This year the private rented sector is set to undergo a number of changes. The Ministry of Housing, Communities & Local Government have launched a number of consultations and request the views and opinions of landlords within the industry.
Two consultations of particular note are:
- Electrical safety in the private rented sector – recommending introducing 5 yearly mandatory electrical installation checks.
- Strengthening consumer redress in housing – focusing on the current complaints and redress process, what should be expected from a redress scheme and whether a single ombudsman service is needed?
The Ministry of Housing, Communities & Local Government have issued the following statement:
Following Royal Assent of the Housing and Planning Act 2016, a working group was established to provide recommendations to ministers on what, if any, legislative requirements for electrical safety in the private rented sector should be introduced, and to ensure that any requirements strike the right balance by protecting tenants while not overburdening landlords. The Working Group has recommended introducing five yearly mandatory electrical installation checks for private rented property and that other safety measures be encouraged as good practice and set out in guidance.
This consultation invites views and comments to gather additional evidence on the recommendations made by the working group. We will particularly welcome views from individual landlords, landlord associations, tenants and tenant groups, letting agents, electricians, local authorities, fire and rescue authorities, and electrical safety groups.
The consultation is published online here.
On Sunday (18th February) we launched a consultation on improving consumer redress in housing.
The Government is keen to improve redress for people who experience problems with their housing and to make them feel empowered to challenge poor practices when things go wrong. Existing mechanisms of redress in the housing market can be confusing and appear fragmented. There are multiple providers of redress that cover only some aspects of housing. Membership of redress schemes is compulsory for some groups but not for others. We are concerned that the overlap between responsibilities and the existence of more than one scheme can leave some consumers confused about where to seek help.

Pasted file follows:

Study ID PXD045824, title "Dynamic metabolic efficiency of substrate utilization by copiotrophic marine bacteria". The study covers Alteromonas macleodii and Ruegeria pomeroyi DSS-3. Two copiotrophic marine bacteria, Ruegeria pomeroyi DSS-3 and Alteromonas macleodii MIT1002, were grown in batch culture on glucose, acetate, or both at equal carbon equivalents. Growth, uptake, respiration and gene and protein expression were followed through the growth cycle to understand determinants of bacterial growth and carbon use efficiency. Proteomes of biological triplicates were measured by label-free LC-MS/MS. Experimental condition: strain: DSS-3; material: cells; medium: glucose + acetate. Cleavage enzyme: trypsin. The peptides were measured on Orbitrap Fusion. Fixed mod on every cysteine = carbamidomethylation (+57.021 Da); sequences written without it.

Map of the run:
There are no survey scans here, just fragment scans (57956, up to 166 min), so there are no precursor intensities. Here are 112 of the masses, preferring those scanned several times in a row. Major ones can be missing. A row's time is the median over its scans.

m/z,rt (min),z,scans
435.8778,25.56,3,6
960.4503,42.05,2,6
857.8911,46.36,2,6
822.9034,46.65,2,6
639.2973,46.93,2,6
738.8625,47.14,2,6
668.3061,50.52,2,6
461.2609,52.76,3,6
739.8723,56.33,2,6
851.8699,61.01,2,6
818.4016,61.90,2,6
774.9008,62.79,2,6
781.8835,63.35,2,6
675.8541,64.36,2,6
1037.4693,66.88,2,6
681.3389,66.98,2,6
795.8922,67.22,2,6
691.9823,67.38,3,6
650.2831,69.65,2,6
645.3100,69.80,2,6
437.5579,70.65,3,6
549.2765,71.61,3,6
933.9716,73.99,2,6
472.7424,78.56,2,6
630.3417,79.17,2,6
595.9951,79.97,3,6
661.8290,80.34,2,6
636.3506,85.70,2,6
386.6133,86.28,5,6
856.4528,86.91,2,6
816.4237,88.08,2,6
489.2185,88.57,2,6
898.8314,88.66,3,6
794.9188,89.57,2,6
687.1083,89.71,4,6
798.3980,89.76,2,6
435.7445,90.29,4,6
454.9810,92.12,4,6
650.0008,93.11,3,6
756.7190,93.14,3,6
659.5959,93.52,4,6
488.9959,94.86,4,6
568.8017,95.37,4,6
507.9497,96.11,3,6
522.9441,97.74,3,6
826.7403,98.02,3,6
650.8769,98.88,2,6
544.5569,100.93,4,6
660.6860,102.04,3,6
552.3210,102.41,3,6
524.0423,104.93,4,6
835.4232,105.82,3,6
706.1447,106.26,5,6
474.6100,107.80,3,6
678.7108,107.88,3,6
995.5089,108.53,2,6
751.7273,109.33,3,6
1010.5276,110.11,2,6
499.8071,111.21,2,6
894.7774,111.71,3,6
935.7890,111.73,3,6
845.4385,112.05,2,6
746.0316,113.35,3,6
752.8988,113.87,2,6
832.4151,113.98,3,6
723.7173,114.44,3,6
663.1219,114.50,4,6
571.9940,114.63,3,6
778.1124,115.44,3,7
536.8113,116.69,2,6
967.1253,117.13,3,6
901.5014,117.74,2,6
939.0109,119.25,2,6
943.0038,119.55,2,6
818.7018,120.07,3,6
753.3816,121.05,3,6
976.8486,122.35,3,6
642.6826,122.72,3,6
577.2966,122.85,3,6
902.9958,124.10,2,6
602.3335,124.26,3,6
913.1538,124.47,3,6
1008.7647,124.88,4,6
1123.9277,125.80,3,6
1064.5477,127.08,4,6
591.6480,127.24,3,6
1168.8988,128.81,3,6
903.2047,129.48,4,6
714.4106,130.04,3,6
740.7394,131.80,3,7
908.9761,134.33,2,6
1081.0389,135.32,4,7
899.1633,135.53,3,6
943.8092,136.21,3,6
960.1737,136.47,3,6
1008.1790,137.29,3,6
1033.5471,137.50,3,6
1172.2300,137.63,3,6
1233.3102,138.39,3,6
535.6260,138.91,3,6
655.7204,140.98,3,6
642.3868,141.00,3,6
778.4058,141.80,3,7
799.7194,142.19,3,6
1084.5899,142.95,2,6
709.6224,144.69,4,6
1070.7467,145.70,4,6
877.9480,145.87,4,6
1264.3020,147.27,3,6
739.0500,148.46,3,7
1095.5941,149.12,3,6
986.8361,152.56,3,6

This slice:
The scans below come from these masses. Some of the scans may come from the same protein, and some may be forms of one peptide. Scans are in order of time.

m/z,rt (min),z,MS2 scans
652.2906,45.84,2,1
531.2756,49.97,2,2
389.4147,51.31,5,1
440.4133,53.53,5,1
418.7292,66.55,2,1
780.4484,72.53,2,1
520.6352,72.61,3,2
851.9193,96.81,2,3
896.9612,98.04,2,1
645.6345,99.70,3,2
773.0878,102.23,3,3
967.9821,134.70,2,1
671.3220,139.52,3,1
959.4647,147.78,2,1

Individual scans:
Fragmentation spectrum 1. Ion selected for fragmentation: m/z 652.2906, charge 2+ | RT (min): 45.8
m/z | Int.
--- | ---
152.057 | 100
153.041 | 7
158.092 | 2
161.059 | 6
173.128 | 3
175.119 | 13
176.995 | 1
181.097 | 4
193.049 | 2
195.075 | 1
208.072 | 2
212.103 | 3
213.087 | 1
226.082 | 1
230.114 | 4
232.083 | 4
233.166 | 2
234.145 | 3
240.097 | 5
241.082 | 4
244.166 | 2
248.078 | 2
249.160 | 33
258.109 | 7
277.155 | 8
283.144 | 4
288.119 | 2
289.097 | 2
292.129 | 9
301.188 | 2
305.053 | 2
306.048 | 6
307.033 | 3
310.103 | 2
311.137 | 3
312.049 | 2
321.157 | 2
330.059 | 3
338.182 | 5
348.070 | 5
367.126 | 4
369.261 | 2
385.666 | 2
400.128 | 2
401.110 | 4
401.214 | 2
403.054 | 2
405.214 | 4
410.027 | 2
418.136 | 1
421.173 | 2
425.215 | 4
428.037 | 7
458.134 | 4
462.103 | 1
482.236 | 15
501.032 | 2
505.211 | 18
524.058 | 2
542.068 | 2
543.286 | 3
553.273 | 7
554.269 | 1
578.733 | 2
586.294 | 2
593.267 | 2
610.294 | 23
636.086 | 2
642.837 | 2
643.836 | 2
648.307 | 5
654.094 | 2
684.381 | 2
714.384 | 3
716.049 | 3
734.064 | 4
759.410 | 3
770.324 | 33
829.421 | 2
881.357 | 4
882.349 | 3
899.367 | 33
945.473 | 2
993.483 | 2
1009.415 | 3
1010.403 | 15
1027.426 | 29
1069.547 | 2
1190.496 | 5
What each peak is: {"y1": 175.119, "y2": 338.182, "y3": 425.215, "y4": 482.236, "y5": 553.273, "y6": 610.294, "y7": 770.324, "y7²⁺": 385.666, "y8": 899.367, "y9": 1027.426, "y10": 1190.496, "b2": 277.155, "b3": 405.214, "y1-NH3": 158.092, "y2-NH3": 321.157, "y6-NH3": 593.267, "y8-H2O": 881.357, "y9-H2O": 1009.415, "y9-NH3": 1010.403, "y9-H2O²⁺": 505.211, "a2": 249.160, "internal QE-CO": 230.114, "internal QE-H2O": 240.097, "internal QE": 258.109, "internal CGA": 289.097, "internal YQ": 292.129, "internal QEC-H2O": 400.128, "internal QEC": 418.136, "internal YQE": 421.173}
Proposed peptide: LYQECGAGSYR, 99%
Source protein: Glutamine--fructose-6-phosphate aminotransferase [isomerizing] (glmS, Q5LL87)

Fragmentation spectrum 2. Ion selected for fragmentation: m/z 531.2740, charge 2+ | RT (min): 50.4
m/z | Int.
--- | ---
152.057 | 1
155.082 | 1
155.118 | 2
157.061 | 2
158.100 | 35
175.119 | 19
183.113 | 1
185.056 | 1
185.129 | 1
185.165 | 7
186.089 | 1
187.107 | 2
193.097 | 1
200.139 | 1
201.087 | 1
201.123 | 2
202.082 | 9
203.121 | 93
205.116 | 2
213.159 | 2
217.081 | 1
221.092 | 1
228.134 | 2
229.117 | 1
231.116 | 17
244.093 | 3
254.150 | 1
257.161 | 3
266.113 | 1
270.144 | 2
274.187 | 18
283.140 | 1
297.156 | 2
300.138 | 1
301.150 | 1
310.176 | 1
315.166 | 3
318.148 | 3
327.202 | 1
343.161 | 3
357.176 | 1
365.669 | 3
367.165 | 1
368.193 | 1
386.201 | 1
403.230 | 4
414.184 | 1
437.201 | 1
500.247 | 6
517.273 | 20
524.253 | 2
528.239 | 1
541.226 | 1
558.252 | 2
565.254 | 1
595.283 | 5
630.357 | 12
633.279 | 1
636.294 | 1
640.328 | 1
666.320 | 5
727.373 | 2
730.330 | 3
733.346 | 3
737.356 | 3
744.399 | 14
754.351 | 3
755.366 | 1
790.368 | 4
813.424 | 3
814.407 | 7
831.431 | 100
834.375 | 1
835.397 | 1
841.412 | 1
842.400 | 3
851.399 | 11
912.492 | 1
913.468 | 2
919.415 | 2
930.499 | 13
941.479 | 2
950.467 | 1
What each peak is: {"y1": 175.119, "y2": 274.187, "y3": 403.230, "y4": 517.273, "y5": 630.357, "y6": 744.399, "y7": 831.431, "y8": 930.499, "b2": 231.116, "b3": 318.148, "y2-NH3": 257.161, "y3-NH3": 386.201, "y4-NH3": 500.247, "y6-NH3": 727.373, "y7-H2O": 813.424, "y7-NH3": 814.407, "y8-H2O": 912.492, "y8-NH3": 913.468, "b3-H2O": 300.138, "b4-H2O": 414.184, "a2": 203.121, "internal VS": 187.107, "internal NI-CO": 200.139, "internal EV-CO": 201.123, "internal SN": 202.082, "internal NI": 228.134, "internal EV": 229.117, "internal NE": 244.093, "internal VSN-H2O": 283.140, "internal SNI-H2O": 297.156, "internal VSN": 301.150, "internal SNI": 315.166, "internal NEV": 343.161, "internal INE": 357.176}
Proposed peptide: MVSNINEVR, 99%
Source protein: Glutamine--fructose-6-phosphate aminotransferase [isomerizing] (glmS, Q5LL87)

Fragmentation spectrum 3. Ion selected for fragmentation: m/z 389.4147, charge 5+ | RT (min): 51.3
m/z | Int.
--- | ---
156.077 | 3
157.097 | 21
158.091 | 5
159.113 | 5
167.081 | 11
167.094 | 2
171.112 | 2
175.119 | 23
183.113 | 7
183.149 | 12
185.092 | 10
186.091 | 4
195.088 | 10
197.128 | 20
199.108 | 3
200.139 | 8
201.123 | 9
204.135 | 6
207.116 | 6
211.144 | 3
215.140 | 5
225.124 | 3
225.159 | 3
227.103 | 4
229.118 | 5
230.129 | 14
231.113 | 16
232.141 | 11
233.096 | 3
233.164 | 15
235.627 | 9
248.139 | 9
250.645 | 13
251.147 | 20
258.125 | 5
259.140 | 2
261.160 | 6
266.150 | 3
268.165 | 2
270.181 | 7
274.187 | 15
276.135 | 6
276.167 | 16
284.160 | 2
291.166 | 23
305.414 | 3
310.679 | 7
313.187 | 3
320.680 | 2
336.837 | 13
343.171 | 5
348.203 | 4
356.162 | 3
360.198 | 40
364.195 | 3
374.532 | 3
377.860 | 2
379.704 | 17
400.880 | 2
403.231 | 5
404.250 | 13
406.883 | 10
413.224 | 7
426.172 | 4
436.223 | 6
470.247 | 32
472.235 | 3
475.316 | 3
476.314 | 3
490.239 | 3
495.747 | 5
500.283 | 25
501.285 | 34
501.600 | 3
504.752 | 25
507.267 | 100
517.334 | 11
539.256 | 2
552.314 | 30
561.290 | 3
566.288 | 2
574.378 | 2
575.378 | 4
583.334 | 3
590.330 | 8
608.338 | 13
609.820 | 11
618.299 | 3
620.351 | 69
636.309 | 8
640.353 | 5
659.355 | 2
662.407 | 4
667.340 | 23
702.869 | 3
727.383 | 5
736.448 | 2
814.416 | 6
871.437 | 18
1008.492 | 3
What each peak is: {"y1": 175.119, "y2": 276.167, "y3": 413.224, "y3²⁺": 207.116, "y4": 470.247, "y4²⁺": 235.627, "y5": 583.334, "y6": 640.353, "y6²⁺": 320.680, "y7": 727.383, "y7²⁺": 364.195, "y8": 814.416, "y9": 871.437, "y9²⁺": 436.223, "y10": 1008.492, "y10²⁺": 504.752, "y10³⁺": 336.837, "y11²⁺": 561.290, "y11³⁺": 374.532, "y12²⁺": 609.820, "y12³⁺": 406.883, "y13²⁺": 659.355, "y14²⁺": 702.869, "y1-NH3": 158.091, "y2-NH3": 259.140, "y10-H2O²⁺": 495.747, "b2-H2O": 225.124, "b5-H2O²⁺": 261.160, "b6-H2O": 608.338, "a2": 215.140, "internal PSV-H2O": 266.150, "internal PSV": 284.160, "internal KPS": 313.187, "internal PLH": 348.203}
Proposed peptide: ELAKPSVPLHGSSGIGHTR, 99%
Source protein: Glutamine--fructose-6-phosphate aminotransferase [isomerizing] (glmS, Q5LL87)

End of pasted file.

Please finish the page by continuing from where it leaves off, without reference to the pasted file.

We are already taking steps to fill the gaps in the redress market, and have committed to require landlords in the private rented sector to join a redress scheme. However, now is the time to go further. We intend to explore options about what can be done to ensure more consumers in the housing market have access to quick, easy and effective redress. This includes exploring whether the option of a single housing ombudsman could simplify access to redress for tenants, leaseholders, home owners, and home buyers and sellers.
This consultation invites feedback on options we present both for streamlining redress provision across the sector as well as how to implement the commitment for landlords to join a redress scheme. We would very much welcome your comments and thoughts. The consultation is published online here.
Both consultations close at 11:45pm on 16 April 2018.